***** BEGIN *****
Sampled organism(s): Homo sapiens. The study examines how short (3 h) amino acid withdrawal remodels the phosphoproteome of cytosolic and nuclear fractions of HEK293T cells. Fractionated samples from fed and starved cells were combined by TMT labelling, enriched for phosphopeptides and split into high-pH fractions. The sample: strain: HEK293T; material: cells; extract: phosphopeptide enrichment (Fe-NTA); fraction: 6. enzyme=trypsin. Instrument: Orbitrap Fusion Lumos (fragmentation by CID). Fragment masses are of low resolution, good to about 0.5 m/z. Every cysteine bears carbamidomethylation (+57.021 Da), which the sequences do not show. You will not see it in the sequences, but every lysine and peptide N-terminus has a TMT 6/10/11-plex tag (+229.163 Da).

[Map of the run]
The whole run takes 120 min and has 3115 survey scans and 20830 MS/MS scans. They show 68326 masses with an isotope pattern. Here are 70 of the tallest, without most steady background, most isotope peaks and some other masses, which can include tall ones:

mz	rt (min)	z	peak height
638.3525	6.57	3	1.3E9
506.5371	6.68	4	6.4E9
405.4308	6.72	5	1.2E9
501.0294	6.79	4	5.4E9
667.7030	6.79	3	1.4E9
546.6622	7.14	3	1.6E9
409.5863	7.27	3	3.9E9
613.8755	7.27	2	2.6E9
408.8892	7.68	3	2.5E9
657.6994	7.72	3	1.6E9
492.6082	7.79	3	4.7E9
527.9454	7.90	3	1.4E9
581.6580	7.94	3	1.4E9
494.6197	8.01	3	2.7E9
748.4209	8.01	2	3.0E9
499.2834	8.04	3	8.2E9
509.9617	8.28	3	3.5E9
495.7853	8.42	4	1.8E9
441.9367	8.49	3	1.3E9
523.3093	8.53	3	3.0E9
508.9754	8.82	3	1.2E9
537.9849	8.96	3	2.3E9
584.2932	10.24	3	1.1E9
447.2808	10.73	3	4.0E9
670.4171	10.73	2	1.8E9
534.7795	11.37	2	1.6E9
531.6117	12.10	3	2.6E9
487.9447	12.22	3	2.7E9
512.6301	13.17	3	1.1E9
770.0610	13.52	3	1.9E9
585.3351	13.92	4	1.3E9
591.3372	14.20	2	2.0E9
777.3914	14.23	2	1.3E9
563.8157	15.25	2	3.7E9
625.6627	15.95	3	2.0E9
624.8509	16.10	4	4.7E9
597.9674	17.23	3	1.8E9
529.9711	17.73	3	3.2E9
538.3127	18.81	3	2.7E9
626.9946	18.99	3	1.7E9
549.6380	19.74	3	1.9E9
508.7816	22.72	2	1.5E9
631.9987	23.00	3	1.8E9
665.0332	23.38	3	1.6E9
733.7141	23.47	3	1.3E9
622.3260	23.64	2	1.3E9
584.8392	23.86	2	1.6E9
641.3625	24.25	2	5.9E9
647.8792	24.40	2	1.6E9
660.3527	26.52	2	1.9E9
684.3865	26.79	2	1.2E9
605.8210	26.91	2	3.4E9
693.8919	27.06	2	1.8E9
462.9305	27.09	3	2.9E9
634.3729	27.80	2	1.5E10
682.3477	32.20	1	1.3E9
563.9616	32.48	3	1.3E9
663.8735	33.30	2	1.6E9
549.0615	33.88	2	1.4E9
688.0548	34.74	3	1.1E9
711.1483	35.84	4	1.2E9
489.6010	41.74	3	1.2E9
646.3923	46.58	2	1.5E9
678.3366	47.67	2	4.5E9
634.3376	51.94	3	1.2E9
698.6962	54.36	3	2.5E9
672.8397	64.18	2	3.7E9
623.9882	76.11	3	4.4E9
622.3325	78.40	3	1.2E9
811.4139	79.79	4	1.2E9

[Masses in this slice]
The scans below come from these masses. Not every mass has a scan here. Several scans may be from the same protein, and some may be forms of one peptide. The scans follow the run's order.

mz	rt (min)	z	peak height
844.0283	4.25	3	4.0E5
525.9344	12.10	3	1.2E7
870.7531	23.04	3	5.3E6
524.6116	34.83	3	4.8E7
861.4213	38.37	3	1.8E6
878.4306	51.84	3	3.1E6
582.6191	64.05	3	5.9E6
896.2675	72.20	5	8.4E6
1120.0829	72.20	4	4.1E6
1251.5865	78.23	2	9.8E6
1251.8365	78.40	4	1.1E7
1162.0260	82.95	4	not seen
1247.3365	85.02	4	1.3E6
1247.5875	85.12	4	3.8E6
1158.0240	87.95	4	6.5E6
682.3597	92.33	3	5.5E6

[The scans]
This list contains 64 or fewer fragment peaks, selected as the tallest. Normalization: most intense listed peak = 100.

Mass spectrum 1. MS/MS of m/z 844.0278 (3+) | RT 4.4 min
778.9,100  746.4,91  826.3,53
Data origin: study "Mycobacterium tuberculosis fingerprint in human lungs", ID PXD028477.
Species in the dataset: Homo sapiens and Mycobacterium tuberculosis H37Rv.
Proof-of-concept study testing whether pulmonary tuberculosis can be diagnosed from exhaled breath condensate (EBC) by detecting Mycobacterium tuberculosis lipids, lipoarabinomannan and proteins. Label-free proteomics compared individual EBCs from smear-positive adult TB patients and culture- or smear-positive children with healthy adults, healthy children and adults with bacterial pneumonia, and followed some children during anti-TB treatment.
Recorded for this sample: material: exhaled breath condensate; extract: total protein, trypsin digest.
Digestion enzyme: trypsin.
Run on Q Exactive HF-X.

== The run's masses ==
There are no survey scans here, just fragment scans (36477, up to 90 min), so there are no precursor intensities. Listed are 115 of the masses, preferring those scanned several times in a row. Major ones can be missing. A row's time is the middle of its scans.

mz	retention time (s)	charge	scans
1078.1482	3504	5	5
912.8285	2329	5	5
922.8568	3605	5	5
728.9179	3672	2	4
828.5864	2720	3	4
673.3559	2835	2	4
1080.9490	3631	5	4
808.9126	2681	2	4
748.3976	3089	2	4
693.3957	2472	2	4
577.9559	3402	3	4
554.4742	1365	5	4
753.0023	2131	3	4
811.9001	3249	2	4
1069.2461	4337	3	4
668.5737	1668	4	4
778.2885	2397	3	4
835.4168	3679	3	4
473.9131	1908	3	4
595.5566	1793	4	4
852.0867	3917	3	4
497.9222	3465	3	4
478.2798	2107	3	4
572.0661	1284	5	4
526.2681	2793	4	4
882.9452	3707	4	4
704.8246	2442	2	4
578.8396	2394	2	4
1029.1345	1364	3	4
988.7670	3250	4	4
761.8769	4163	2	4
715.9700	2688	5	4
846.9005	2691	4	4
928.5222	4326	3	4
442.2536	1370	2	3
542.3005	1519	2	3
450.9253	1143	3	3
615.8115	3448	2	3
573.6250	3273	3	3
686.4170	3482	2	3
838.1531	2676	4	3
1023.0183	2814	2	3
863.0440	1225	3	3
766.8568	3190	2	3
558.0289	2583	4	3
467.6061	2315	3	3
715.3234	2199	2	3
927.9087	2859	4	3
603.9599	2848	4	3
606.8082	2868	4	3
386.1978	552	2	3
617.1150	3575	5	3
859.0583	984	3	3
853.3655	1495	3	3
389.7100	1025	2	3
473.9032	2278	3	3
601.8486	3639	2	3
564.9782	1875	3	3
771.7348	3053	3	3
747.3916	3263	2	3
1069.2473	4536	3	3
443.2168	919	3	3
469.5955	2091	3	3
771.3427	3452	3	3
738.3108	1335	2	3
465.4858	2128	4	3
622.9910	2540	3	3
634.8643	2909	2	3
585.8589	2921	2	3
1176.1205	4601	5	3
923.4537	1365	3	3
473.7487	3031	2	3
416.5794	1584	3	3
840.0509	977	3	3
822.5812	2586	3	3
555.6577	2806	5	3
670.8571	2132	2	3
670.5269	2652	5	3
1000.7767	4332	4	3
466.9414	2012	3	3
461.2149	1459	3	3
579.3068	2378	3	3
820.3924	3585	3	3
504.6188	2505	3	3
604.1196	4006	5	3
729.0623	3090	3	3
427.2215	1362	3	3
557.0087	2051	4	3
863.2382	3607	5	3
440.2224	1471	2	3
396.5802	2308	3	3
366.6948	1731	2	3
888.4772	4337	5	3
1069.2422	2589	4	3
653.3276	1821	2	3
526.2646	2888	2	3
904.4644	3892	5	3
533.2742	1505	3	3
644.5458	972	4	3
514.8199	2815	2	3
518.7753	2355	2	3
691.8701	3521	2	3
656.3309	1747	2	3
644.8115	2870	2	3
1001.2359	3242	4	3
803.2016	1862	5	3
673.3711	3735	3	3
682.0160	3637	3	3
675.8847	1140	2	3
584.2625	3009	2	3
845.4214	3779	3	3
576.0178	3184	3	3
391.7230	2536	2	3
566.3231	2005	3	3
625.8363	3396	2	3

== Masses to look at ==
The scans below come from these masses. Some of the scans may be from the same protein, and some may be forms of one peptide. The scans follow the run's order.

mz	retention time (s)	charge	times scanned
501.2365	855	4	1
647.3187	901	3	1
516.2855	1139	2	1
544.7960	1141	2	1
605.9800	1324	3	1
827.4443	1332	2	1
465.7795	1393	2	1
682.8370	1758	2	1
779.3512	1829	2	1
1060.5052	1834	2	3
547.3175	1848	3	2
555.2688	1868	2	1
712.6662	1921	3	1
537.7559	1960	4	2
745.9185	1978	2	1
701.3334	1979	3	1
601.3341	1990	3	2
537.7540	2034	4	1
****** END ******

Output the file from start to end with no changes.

Sampled organism(s): Homo sapiens. The study examines how short (3 h) amino acid withdrawal remodels the phosphoproteome of cytosolic and nuclear fractions of HEK293T cells. Fractionated samples from fed and starved cells were combined by TMT labelling, enriched for phosphopeptides and split into high-pH fractions. The sample: strain: HEK293T; material: cells; extract: phosphopeptide enrichment (Fe-NTA); fraction: 6. enzyme=trypsin. Instrument: Orbitrap Fusion Lumos (fragmentation by CID). Fragment masses are of low resolution, good to about 0.5 m/z. Every cysteine bears carbamidomethylation (+57.021 Da), which the sequences do not show. You will not see it in the sequences, but every lysine and peptide N-terminus has a TMT 6/10/11-plex tag (+229.163 Da).

[Map of the run]
The whole run takes 120 min and has 3115 survey scans and 20830 MS/MS scans. They show 68326 masses with an isotope pattern. Here are 70 of the tallest, without most steady background, most isotope peaks and some other masses, which can include tall ones:

mz	rt (min)	z	peak height
638.3525	6.57	3	1.3E9
506.5371	6.68	4	6.4E9
405.4308	6.72	5	1.2E9
501.0294	6.79	4	5.4E9
667.7030	6.79	3	1.4E9
546.6622	7.14	3	1.6E9
409.5863	7.27	3	3.9E9
613.8755	7.27	2	2.6E9
408.8892	7.68	3	2.5E9
657.6994	7.72	3	1.6E9
492.6082	7.79	3	4.7E9
527.9454	7.90	3	1.4E9
581.6580	7.94	3	1.4E9
494.6197	8.01	3	2.7E9
748.4209	8.01	2	3.0E9
499.2834	8.04	3	8.2E9
509.9617	8.28	3	3.5E9
495.7853	8.42	4	1.8E9
441.9367	8.49	3	1.3E9
523.3093	8.53	3	3.0E9
508.9754	8.82	3	1.2E9
537.9849	8.96	3	2.3E9
584.2932	10.24	3	1.1E9
447.2808	10.73	3	4.0E9
670.4171	10.73	2	1.8E9
534.7795	11.37	2	1.6E9
531.6117	12.10	3	2.6E9
487.9447	12.22	3	2.7E9
512.6301	13.17	3	1.1E9
770.0610	13.52	3	1.9E9
585.3351	13.92	4	1.3E9
591.3372	14.20	2	2.0E9
777.3914	14.23	2	1.3E9
563.8157	15.25	2	3.7E9
625.6627	15.95	3	2.0E9
624.8509	16.10	4	4.7E9
597.9674	17.23	3	1.8E9
529.9711	17.73	3	3.2E9
538.3127	18.81	3	2.7E9
626.9946	18.99	3	1.7E9
549.6380	19.74	3	1.9E9
508.7816	22.72	2	1.5E9
631.9987	23.00	3	1.8E9
665.0332	23.38	3	1.6E9
733.7141	23.47	3	1.3E9
622.3260	23.64	2	1.3E9
584.8392	23.86	2	1.6E9
641.3625	24.25	2	5.9E9
647.8792	24.40	2	1.6E9
660.3527	26.52	2	1.9E9
684.3865	26.79	2	1.2E9
605.8210	26.91	2	3.4E9
693.8919	27.06	2	1.8E9
462.9305	27.09	3	2.9E9
634.3729	27.80	2	1.5E10
682.3477	32.20	1	1.3E9
563.9616	32.48	3	1.3E9
663.8735	33.30	2	1.6E9
549.0615	33.88	2	1.4E9
688.0548	34.74	3	1.1E9
711.1483	35.84	4	1.2E9
489.6010	41.74	3	1.2E9
646.3923	46.58	2	1.5E9
678.3366	47.67	2	4.5E9
634.3376	51.94	3	1.2E9
698.6962	54.36	3	2.5E9
672.8397	64.18	2	3.7E9
623.9882	76.11	3	4.4E9
622.3325	78.40	3	1.2E9
811.4139	79.79	4	1.2E9

[Masses in this slice]
The scans below come from these masses. Not every mass has a scan here. Several scans may be from the same protein, and some may be forms of one peptide. The scans follow the run's order.

mz	rt (min)	z	peak height
844.0283	4.25	3	4.0E5
525.9344	12.10	3	1.2E7
870.7531	23.04	3	5.3E6
524.6116	34.83	3	4.8E7
861.4213	38.37	3	1.8E6
878.4306	51.84	3	3.1E6
582.6191	64.05	3	5.9E6
896.2675	72.20	5	8.4E6
1120.0829	72.20	4	4.1E6
1251.5865	78.23	2	9.8E6
1251.8365	78.40	4	1.1E7
1162.0260	82.95	4	not seen
1247.3365	85.02	4	1.3E6
1247.5875	85.12	4	3.8E6
1158.0240	87.95	4	6.5E6
682.3597	92.33	3	5.5E6

[The scans]
This list contains 64 or fewer fragment peaks, selected as the tallest. Normalization: most intense listed peak = 100.

Mass spectrum 1. MS/MS of m/z 844.0278 (3+) | RT 4.4 min
778.9,100  746.4,91  826.3,53
Data origin: study "Mycobacterium tuberculosis fingerprint in human lungs", ID PXD028477.
Species in the dataset: Homo sapiens and Mycobacterium tuberculosis H37Rv.
Proof-of-concept study testing whether pulmonary tuberculosis can be diagnosed from exhaled breath condensate (EBC) by detecting Mycobacterium tuberculosis lipids, lipoarabinomannan and proteins. Label-free proteomics compared individual EBCs from smear-positive adult TB patients and culture- or smear-positive children with healthy adults, healthy children and adults with bacterial pneumonia, and followed some children during anti-TB treatment.
Recorded for this sample: material: exhaled breath condensate; extract: total protein, trypsin digest.
Digestion enzyme: trypsin.
Run on Q Exactive HF-X.

== The run's masses ==
There are no survey scans here, just fragment scans (36477, up to 90 min), so there are no precursor intensities. Listed are 115 of the masses, preferring those scanned several times in a row. Major ones can be missing. A row's time is the middle of its scans.

mz	retention time (s)	charge	scans
1078.1482	3504	5	5
912.8285	2329	5	5
922.8568	3605	5	5
728.9179	3672	2	4
828.5864	2720	3	4
673.3559	2835	2	4
1080.9490	3631	5	4
808.9126	2681	2	4
748.3976	3089	2	4
693.3957	2472	2	4
577.9559	3402	3	4
554.4742	1365	5	4
753.0023	2131	3	4
811.9001	3249	2	4
1069.2461	4337	3	4
668.5737	1668	4	4
778.2885	2397	3	4
835.4168	3679	3	4
473.9131	1908	3	4
595.5566	1793	4	4
852.0867	3917	3	4
497.9222	3465	3	4
478.2798	2107	3	4
572.0661	1284	5	4
526.2681	2793	4	4
882.9452	3707	4	4
704.8246	2442	2	4
578.8396	2394	2	4
1029.1345	1364	3	4
988.7670	3250	4	4
761.8769	4163	2	4
715.9700	2688	5	4
846.9005	2691	4	4
928.5222	4326	3	4
442.2536	1370	2	3
542.3005	1519	2	3
450.9253	1143	3	3
615.8115	3448	2	3
573.6250	3273	3	3
686.4170	3482	2	3
838.1531	2676	4	3
1023.0183	2814	2	3
863.0440	1225	3	3
766.8568	3190	2	3
558.0289	2583	4	3
467.6061	2315	3	3
715.3234	2199	2	3
927.9087	2859	4	3
603.9599	2848	4	3
606.8082	2868	4	3
386.1978	552	2	3
617.1150	3575	5	3
859.0583	984	3	3
853.3655	1495	3	3
389.7100	1025	2	3
473.9032	2278	3	3
601.8486	3639	2	3
564.9782	1875	3	3
771.7348	3053	3	3
747.3916	3263	2	3
1069.2473	4536	3	3
443.2168	919	3	3
469.5955	2091	3	3
771.3427	3452	3	3
738.3108	1335	2	3
465.4858	2128	4	3
622.9910	2540	3	3
634.8643	2909	2	3
585.8589	2921	2	3
1176.1205	4601	5	3
923.4537	1365	3	3
473.7487	3031	2	3
416.5794	1584	3	3
840.0509	977	3	3
822.5812	2586	3	3
555.6577	2806	5	3
670.8571	2132	2	3
670.5269	2652	5	3
1000.7767	4332	4	3
466.9414	2012	3	3
461.2149	1459	3	3
579.3068	2378	3	3
820.3924	3585	3	3
504.6188	2505	3	3
604.1196	4006	5	3
729.0623	3090	3	3
427.2215	1362	3	3
557.0087	2051	4	3
863.2382	3607	5	3
440.2224	1471	2	3
396.5802	2308	3	3
366.6948	1731	2	3
888.4772	4337	5	3
1069.2422	2589	4	3
653.3276	1821	2	3
526.2646	2888	2	3
904.4644	3892	5	3
533.2742	1505	3	3
644.5458	972	4	3
514.8199	2815	2	3
518.7753	2355	2	3
691.8701	3521	2	3
656.3309	1747	2	3
644.8115	2870	2	3
1001.2359	3242	4	3
803.2016	1862	5	3
673.3711	3735	3	3
682.0160	3637	3	3
675.8847	1140	2	3
584.2625	3009	2	3
845.4214	3779	3	3
576.0178	3184	3	3
391.7230	2536	2	3
566.3231	2005	3	3
625.8363	3396	2	3

== Masses to look at ==
The scans below come from these masses. Some of the scans may be from the same protein, and some may be forms of one peptide. The scans follow the run's order.

mz	retention time (s)	charge	times scanned
501.2365	855	4	1
647.3187	901	3	1
516.2855	1139	2	1
544.7960	1141	2	1
605.9800	1324	3	1
827.4443	1332	2	1
465.7795	1393	2	1
682.8370	1758	2	1
779.3512	1829	2	1
1060.5052	1834	2	3
547.3175	1848	3	2
555.2688	1868	2	1
712.6662	1921	3	1
537.7559	1960	4	2
745.9185	1978	2	1
701.3334	1979	3	1
601.3341	1990	3	2
537.7540	2034	4	1